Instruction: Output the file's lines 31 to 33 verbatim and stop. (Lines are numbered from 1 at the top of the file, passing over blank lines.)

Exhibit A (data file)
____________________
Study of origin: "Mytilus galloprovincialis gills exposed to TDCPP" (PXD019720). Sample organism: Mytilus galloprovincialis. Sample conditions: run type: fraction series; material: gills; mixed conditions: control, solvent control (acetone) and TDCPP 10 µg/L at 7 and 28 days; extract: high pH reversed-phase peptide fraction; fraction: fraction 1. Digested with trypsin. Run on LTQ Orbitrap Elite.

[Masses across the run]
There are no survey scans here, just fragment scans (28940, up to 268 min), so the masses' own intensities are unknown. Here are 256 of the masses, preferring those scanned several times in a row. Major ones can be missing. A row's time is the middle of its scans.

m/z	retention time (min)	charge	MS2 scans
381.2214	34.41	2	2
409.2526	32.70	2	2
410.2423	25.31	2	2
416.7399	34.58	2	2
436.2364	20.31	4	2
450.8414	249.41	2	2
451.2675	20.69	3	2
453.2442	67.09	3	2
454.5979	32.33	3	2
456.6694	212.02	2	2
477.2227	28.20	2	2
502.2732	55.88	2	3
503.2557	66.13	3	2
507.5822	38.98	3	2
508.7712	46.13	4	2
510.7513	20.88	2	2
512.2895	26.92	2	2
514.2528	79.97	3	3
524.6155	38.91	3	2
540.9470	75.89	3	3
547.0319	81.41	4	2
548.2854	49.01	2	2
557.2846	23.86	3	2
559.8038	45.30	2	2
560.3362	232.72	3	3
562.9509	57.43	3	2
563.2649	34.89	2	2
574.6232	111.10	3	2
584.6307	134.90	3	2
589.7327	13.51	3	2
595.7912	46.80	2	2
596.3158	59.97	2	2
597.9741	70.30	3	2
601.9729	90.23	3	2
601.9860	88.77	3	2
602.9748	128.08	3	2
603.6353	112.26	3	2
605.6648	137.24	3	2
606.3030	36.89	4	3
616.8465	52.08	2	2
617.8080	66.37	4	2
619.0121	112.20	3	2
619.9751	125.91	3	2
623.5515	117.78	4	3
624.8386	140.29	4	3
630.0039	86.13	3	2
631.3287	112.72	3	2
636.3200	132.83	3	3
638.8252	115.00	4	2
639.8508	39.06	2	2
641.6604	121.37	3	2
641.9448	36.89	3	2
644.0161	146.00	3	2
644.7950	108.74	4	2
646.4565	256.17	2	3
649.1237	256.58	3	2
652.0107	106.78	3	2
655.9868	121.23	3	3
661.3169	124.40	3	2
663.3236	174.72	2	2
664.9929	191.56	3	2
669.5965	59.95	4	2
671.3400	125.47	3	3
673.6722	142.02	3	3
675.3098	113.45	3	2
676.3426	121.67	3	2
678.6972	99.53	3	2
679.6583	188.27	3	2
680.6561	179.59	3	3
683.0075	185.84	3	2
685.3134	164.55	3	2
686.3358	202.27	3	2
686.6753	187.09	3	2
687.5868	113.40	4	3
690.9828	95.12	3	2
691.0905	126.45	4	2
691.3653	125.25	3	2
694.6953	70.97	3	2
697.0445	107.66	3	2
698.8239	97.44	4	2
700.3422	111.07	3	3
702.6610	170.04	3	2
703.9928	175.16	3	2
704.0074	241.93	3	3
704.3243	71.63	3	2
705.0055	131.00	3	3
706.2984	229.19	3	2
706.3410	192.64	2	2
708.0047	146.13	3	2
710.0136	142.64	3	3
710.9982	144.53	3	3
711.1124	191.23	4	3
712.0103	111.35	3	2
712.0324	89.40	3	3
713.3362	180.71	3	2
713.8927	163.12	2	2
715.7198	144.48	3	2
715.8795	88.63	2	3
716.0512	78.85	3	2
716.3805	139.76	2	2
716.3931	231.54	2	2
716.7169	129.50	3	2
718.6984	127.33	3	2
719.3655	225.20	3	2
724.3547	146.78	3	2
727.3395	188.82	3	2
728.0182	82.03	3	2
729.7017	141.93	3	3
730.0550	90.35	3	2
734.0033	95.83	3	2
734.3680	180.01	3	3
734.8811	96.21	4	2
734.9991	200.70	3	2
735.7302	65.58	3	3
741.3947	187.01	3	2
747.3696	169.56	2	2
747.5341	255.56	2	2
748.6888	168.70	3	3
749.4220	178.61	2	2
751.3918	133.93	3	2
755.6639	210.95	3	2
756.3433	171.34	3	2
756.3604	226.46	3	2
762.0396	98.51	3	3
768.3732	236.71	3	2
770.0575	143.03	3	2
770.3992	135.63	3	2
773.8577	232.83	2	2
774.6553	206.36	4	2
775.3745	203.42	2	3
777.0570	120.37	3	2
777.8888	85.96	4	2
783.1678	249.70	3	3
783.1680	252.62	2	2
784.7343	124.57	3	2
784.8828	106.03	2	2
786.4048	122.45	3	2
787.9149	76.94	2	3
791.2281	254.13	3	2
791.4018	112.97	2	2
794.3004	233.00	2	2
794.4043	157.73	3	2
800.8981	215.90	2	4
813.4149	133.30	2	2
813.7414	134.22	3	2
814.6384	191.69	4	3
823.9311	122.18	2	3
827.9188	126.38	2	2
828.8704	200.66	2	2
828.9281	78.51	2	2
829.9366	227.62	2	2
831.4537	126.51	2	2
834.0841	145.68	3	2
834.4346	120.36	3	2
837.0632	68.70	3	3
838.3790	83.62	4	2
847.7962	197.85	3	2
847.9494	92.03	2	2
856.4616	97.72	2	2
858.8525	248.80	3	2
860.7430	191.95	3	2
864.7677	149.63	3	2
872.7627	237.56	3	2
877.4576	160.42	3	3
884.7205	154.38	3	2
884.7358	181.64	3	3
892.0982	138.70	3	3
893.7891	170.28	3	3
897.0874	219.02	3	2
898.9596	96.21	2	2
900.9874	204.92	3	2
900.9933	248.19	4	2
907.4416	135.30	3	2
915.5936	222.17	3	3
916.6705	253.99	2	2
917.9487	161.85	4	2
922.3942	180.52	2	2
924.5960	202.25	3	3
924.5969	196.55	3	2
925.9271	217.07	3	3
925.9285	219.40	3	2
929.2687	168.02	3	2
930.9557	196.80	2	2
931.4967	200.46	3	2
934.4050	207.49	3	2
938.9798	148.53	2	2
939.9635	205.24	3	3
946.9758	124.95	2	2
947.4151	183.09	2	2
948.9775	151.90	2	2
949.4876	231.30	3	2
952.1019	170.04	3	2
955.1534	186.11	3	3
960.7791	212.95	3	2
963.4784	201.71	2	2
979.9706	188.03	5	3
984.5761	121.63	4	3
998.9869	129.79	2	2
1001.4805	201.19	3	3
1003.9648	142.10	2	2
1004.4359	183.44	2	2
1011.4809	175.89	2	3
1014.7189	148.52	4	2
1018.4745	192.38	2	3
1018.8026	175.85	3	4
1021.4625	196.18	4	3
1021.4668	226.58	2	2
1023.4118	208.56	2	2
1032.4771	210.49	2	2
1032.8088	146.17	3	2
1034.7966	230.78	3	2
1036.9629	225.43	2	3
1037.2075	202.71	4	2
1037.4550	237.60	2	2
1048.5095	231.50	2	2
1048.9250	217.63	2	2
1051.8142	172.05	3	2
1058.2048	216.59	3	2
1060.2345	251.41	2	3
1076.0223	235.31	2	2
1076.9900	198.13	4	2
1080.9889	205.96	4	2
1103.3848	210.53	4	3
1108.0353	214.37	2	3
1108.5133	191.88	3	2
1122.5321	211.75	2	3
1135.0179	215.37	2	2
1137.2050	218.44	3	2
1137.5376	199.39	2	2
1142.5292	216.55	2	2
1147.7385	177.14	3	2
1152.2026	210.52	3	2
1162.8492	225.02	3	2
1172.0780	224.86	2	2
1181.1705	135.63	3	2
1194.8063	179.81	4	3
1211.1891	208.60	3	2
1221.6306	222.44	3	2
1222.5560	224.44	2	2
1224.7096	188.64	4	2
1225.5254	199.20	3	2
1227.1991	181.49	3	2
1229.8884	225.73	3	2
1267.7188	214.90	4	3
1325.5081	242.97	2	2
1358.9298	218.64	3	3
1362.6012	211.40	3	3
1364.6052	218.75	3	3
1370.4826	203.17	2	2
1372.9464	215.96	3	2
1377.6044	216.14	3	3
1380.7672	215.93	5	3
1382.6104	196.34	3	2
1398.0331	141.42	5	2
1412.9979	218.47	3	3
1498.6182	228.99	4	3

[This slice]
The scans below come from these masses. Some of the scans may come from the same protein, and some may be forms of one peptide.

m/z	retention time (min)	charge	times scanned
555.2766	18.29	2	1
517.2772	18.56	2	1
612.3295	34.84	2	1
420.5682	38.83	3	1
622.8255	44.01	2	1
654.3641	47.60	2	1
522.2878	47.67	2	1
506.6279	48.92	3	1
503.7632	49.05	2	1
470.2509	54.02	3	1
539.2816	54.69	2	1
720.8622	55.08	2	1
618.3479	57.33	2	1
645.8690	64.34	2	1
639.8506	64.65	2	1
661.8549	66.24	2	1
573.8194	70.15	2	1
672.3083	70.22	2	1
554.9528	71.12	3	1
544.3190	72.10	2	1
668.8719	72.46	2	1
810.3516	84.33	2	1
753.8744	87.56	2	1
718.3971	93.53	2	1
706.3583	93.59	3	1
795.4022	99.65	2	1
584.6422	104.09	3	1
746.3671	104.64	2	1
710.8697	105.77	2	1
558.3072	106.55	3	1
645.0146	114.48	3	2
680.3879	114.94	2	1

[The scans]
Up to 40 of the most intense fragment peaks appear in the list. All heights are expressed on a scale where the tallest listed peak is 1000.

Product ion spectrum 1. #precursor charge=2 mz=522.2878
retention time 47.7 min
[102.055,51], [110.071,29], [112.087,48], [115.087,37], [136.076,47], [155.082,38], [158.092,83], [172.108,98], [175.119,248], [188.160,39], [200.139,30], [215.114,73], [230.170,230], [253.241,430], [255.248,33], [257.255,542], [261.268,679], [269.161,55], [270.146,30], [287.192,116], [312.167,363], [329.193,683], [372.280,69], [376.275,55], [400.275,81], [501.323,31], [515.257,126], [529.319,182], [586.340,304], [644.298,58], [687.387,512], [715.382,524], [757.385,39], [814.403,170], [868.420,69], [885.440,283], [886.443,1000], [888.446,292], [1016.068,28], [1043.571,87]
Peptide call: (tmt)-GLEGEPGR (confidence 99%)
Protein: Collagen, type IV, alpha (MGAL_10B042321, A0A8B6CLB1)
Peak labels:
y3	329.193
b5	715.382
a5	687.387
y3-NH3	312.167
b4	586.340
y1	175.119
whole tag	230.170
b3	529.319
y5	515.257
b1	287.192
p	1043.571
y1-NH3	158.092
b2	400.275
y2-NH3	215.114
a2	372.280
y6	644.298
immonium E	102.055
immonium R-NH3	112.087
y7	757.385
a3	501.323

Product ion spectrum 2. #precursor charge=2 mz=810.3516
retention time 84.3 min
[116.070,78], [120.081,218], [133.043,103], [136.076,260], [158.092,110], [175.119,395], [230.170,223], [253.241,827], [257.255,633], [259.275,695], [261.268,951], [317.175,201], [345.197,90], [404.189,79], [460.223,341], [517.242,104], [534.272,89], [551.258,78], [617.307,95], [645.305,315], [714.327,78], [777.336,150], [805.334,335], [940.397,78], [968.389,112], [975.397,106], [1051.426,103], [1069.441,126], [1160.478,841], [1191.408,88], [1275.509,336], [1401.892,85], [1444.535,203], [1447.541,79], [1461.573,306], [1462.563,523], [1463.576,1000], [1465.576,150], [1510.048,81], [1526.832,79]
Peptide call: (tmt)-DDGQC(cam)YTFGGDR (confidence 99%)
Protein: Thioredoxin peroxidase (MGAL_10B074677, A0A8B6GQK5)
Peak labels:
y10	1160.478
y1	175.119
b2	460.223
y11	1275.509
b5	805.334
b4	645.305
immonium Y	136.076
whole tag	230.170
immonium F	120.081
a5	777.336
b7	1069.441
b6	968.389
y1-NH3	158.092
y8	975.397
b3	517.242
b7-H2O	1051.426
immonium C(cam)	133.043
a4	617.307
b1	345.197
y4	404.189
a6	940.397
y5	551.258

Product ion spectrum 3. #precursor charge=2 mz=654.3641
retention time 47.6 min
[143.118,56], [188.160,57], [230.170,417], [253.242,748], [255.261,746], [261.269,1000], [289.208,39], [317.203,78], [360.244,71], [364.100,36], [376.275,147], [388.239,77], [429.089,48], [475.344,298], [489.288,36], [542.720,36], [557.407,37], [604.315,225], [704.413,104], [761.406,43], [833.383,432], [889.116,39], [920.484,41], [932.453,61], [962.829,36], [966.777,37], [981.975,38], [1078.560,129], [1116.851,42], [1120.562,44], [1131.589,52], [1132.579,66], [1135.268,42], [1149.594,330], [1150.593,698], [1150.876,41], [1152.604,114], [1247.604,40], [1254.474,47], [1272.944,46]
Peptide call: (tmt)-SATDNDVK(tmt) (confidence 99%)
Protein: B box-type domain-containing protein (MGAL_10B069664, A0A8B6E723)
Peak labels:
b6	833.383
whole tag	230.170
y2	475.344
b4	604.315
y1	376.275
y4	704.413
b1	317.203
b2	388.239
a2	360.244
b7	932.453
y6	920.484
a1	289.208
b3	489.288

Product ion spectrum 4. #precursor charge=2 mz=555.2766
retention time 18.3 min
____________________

563.2649	34.89	2	2
574.6232	111.10	3	2
584.6307	134.90	3	2